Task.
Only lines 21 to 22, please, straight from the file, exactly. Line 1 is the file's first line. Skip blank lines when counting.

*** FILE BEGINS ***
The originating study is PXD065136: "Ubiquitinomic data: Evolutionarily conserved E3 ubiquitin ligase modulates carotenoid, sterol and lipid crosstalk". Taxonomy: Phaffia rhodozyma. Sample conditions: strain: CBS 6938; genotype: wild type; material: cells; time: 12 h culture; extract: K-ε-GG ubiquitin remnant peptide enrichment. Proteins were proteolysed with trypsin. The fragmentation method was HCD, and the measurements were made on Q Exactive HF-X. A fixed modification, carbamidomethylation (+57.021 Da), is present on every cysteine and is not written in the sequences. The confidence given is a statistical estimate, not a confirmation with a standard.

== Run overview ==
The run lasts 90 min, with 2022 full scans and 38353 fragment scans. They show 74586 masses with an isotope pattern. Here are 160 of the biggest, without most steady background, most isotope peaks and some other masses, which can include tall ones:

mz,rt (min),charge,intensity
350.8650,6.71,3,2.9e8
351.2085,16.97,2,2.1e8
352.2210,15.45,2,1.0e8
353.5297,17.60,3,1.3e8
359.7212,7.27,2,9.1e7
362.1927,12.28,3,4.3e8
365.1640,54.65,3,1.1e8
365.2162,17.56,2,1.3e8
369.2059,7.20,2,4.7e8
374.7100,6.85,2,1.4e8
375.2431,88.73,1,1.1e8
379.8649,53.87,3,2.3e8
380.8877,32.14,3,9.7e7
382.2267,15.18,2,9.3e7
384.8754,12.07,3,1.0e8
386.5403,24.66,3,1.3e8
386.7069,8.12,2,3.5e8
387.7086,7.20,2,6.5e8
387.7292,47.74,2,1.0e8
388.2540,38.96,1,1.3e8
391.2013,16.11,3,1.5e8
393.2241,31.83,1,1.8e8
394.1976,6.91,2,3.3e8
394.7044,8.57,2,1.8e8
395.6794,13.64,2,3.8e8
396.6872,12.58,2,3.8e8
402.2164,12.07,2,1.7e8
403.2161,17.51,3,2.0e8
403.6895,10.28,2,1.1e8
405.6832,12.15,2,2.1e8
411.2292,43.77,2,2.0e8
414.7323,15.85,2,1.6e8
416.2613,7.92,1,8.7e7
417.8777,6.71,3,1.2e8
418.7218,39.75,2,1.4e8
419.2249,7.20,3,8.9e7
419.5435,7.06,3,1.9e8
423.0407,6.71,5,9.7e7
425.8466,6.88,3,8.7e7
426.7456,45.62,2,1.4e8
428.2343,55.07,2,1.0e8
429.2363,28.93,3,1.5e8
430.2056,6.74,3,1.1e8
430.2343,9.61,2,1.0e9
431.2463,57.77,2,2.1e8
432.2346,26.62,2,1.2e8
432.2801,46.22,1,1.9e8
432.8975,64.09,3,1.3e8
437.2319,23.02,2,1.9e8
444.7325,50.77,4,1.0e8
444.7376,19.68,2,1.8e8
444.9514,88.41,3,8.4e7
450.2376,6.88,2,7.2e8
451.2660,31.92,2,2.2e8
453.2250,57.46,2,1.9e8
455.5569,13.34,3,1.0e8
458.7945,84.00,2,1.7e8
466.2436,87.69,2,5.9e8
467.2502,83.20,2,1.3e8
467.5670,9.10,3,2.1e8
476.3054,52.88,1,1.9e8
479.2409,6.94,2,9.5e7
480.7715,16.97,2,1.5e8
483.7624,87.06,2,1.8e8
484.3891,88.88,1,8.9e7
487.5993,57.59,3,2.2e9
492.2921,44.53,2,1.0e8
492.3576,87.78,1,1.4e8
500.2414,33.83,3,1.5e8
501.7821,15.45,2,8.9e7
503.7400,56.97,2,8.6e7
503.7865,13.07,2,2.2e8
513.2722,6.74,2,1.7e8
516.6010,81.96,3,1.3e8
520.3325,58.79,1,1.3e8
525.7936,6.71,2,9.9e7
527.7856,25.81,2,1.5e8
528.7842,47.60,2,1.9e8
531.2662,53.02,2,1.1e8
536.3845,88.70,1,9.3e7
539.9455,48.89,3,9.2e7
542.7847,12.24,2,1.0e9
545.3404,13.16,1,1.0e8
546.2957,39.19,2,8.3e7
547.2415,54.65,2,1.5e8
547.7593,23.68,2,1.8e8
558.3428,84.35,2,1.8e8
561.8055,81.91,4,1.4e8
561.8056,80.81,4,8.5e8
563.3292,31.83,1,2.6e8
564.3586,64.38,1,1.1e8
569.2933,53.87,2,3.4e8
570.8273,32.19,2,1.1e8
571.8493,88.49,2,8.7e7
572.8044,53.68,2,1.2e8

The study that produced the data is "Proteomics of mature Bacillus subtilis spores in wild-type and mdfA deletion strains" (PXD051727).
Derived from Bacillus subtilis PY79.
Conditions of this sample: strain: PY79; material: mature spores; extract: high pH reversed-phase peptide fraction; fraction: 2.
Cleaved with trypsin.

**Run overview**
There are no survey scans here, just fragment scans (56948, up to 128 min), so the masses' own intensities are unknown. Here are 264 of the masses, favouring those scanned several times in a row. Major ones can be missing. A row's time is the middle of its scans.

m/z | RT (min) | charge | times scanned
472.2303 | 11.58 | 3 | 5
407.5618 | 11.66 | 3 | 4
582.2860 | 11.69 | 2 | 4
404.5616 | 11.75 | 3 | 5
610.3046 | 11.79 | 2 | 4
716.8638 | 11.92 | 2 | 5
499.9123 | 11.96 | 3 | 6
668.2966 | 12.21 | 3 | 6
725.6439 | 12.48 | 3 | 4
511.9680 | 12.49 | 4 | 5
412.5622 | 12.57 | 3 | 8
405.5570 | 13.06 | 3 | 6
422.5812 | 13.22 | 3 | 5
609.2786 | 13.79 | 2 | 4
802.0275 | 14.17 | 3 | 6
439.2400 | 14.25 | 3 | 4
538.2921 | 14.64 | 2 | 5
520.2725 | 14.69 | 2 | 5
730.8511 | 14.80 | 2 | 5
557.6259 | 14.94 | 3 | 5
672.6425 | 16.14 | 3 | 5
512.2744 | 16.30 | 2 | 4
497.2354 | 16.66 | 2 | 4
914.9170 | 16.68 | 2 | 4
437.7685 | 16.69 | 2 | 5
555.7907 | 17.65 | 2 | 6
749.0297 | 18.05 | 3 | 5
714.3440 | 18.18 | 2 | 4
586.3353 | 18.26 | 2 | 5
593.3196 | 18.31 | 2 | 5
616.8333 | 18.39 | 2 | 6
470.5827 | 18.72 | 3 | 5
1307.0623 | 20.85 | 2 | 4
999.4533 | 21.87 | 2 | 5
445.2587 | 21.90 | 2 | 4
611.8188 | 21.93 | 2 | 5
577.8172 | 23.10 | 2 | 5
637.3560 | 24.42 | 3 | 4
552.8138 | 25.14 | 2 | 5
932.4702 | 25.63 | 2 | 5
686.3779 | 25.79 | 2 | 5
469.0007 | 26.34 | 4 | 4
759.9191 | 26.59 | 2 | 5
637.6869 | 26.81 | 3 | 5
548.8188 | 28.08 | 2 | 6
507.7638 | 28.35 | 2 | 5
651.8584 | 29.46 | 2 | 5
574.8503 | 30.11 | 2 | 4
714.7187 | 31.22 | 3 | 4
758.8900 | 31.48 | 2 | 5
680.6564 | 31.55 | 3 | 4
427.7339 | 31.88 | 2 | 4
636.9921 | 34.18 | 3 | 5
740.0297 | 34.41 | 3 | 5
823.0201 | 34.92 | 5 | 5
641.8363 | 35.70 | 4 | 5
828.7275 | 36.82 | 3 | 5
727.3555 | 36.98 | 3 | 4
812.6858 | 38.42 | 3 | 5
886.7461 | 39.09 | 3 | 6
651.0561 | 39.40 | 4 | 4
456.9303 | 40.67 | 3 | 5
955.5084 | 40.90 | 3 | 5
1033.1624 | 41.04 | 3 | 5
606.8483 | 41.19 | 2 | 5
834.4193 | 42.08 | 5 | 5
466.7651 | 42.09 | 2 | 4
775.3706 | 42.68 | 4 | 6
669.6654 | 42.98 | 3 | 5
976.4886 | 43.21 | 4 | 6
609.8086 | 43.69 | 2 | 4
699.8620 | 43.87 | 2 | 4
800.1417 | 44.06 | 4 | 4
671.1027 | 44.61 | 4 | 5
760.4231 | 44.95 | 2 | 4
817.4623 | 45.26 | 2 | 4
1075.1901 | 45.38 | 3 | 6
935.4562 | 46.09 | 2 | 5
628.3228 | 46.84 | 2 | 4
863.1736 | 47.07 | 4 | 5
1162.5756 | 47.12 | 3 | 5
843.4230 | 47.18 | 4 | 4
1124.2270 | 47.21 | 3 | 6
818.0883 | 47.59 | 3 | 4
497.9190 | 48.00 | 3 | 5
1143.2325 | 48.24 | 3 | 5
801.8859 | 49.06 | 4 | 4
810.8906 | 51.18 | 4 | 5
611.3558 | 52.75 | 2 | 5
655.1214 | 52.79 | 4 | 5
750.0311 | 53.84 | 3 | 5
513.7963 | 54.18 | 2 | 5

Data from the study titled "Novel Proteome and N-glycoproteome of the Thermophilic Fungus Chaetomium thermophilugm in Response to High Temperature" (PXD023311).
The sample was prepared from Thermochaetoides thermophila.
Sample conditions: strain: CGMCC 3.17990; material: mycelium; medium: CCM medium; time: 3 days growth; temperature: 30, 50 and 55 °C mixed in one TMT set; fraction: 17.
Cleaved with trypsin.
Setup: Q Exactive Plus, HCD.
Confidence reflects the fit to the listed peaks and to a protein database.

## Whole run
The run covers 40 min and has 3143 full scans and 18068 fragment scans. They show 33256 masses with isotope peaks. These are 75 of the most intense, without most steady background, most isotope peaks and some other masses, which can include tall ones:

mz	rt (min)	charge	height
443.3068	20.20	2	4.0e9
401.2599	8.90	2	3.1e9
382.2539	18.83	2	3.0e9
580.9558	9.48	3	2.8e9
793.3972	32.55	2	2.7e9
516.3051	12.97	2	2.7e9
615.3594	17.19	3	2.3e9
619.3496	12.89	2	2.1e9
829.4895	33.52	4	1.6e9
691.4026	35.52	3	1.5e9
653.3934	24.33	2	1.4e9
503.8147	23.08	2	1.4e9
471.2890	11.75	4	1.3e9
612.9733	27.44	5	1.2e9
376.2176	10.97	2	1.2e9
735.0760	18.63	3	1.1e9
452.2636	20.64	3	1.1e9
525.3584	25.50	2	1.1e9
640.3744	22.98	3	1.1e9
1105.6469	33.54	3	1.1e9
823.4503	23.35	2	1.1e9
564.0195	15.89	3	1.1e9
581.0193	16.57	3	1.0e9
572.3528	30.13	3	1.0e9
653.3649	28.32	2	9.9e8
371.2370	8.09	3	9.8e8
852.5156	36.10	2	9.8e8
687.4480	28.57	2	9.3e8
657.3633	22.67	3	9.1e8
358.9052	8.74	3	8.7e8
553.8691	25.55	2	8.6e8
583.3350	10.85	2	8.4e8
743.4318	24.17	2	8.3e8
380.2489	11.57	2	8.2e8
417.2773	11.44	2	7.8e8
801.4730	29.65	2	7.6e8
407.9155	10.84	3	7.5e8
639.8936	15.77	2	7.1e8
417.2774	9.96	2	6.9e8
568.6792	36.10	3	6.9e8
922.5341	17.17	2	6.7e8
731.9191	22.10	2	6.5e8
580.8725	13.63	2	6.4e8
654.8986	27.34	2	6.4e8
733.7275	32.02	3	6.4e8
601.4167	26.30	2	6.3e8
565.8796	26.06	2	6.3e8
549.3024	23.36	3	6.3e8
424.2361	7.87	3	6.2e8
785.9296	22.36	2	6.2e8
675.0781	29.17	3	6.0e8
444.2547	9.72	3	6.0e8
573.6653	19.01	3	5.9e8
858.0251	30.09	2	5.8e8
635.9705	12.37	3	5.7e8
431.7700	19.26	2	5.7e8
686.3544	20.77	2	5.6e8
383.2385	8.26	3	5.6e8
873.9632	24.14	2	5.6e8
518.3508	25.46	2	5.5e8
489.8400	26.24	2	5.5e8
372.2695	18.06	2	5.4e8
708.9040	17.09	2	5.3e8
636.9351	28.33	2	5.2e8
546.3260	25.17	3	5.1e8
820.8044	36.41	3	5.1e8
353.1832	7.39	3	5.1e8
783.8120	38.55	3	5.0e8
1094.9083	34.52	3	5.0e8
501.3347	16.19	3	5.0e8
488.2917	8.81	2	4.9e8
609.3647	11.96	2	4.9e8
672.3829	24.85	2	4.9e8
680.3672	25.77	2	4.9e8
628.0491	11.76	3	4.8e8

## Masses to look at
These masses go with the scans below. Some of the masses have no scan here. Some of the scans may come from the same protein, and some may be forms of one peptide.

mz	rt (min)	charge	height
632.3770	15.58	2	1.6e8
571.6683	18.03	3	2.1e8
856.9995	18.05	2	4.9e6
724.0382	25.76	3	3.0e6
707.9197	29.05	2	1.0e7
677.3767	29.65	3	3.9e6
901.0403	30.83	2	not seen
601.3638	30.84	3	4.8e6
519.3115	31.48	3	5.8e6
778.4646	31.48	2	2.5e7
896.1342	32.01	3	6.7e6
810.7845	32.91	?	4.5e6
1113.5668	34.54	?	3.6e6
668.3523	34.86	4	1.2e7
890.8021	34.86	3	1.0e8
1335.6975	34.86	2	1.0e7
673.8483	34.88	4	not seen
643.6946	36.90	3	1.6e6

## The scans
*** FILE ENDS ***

386.7069,8.12,2,3.5e8
387.7086,7.20,2,6.5e8